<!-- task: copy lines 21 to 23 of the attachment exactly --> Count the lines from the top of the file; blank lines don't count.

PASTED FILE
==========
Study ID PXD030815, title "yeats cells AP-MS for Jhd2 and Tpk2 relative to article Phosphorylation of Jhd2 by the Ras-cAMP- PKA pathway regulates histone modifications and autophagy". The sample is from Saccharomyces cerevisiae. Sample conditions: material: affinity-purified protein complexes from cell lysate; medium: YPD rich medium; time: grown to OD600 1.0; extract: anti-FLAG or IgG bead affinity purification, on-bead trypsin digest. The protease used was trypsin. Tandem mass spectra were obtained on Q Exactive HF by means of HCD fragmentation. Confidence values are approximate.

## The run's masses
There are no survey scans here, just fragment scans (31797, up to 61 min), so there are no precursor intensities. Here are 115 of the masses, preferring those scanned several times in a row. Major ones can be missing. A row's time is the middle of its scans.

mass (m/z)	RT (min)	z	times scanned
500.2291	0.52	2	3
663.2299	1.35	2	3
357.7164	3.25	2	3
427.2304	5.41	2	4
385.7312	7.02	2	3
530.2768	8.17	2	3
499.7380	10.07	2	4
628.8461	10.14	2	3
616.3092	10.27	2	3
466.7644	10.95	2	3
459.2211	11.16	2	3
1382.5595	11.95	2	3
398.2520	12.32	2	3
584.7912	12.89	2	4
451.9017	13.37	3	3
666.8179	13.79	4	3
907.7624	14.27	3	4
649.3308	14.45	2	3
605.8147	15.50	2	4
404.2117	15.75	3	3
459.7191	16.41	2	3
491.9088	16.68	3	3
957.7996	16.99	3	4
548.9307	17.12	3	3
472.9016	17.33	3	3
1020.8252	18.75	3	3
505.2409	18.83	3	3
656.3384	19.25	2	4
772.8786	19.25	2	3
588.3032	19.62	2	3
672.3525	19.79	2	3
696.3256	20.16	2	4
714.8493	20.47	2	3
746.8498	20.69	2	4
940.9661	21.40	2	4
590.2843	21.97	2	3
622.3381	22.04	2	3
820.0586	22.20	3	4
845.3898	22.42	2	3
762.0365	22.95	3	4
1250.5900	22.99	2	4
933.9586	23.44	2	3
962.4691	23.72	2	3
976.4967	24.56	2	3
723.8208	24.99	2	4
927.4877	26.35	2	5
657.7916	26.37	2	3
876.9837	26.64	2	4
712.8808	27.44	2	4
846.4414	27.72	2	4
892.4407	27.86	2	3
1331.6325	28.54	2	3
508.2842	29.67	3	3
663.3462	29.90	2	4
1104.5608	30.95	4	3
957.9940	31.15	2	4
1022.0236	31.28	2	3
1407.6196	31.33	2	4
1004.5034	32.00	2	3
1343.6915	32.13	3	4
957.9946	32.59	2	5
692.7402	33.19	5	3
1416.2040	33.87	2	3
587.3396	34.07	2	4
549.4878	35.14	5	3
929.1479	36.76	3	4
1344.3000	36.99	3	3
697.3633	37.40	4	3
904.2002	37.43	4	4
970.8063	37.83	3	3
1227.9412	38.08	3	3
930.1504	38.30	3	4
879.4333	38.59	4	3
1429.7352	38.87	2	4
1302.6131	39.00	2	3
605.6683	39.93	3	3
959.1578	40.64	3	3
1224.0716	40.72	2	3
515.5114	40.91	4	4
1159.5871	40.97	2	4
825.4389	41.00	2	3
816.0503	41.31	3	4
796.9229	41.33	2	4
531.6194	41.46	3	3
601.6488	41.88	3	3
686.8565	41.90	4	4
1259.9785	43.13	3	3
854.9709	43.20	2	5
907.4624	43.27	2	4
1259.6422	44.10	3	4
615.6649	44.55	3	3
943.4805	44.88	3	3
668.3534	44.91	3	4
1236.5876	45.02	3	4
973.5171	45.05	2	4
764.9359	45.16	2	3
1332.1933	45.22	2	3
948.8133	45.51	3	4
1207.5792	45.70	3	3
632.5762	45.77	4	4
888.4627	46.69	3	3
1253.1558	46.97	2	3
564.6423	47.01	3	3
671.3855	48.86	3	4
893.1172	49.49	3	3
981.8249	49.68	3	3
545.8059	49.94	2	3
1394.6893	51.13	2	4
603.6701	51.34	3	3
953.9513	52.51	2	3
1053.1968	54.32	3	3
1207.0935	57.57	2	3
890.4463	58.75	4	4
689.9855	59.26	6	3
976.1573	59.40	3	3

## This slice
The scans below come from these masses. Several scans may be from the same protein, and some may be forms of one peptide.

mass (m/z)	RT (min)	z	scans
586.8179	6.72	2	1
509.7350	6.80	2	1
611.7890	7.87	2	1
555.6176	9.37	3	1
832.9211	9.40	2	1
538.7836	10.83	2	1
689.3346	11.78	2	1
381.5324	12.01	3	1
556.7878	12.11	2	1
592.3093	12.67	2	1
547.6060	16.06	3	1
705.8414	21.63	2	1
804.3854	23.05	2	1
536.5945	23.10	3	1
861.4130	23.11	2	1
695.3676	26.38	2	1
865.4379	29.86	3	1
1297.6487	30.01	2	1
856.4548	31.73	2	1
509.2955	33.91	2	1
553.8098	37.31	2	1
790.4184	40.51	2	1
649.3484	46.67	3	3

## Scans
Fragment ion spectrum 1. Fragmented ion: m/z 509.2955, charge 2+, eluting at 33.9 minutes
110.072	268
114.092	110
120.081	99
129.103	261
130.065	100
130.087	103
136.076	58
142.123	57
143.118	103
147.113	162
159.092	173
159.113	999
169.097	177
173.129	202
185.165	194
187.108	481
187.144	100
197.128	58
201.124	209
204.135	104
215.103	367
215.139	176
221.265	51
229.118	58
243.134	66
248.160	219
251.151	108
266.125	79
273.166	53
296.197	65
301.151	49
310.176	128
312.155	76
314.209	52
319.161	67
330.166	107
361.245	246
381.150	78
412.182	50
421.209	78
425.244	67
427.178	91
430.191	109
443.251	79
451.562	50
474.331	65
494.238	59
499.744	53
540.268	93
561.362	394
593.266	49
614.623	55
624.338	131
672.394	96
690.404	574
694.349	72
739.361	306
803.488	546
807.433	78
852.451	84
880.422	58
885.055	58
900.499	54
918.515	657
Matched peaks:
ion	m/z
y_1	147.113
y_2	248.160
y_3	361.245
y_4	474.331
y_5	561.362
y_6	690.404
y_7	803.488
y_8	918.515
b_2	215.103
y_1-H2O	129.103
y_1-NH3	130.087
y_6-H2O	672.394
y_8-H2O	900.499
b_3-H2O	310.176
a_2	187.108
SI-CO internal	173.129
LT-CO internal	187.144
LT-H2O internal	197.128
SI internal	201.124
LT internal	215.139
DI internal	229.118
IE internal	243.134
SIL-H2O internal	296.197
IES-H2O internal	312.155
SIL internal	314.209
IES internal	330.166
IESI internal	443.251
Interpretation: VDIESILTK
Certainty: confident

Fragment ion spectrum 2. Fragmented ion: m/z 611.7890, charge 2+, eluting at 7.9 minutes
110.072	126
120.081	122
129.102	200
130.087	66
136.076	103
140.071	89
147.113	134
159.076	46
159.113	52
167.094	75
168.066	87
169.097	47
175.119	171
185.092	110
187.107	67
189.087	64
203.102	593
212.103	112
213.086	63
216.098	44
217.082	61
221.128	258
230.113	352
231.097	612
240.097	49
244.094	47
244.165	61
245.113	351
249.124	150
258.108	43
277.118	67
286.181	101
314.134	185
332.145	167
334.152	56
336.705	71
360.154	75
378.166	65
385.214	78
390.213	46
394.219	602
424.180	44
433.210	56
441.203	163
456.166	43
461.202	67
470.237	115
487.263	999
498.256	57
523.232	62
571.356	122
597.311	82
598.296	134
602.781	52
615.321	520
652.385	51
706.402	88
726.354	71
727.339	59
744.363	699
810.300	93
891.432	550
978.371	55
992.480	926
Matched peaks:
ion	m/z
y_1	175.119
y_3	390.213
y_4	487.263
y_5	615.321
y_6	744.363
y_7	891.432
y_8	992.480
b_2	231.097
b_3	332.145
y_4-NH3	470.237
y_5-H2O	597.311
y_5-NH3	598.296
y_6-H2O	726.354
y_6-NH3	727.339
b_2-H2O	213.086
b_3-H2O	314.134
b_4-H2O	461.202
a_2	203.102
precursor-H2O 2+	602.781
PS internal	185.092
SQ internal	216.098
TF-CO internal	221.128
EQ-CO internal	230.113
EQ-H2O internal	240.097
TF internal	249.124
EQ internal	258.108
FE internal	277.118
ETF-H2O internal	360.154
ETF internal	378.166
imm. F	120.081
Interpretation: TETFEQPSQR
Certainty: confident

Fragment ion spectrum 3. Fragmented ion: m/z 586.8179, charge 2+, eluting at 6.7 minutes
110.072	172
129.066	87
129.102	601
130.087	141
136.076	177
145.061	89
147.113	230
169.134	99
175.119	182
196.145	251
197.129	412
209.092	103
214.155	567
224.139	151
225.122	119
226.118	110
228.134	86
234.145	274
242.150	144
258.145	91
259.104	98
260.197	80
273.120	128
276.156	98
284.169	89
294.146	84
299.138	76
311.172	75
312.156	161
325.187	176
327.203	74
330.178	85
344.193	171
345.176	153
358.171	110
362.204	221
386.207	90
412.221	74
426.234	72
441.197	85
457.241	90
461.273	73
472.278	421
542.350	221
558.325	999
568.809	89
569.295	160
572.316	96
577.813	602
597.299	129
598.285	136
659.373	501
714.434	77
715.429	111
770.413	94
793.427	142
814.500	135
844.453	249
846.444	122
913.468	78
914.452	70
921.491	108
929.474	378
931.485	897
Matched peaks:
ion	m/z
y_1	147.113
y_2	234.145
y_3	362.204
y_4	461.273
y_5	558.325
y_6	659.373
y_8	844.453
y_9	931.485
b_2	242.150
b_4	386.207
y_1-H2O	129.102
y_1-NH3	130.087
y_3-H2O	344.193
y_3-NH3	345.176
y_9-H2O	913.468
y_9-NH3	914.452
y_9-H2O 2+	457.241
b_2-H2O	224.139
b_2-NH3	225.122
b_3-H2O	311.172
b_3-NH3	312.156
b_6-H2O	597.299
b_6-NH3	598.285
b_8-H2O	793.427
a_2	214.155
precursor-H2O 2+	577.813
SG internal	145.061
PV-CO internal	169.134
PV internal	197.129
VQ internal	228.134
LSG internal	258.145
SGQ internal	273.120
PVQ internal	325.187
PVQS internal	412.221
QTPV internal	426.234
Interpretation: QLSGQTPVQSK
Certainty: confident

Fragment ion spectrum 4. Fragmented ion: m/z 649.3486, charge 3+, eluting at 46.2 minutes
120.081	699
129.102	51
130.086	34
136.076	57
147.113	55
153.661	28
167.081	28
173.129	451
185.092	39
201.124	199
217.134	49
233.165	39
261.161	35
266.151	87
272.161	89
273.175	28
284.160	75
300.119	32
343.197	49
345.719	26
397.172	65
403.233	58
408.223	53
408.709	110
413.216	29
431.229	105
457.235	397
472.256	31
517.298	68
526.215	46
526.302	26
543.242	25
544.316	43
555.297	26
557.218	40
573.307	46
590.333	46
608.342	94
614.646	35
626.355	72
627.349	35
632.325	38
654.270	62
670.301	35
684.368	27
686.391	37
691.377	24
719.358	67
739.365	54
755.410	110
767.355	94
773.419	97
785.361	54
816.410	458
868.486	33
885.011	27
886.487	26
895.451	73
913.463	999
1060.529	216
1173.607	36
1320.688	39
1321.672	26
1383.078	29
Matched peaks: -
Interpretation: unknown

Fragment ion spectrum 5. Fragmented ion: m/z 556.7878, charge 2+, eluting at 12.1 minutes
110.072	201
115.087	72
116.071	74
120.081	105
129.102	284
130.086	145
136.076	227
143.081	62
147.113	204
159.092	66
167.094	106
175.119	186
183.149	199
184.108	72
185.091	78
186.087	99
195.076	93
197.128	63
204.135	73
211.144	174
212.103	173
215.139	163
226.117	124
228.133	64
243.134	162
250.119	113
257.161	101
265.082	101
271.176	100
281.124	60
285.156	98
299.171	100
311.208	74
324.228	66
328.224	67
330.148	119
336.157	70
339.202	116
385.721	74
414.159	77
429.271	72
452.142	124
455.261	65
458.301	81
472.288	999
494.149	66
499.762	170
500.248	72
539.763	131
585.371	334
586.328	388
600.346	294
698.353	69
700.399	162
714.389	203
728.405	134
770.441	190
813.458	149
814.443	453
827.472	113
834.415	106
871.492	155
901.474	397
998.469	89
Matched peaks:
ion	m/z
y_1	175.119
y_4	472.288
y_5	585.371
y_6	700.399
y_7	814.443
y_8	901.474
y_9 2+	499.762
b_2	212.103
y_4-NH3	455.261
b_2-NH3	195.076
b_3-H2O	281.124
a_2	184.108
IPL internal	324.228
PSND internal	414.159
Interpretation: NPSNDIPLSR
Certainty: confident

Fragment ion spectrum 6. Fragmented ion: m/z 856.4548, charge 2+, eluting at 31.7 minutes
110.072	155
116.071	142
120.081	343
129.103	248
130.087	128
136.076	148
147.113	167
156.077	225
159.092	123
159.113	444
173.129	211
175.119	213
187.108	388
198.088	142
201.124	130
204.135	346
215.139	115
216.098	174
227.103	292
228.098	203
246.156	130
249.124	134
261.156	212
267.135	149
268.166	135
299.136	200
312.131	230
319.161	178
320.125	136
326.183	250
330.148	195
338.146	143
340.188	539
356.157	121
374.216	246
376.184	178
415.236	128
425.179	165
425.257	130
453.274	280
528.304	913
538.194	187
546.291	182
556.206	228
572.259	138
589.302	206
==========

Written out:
907.7624	14.27	3	4
649.3308	14.45	2	3
605.8147	15.50	2	4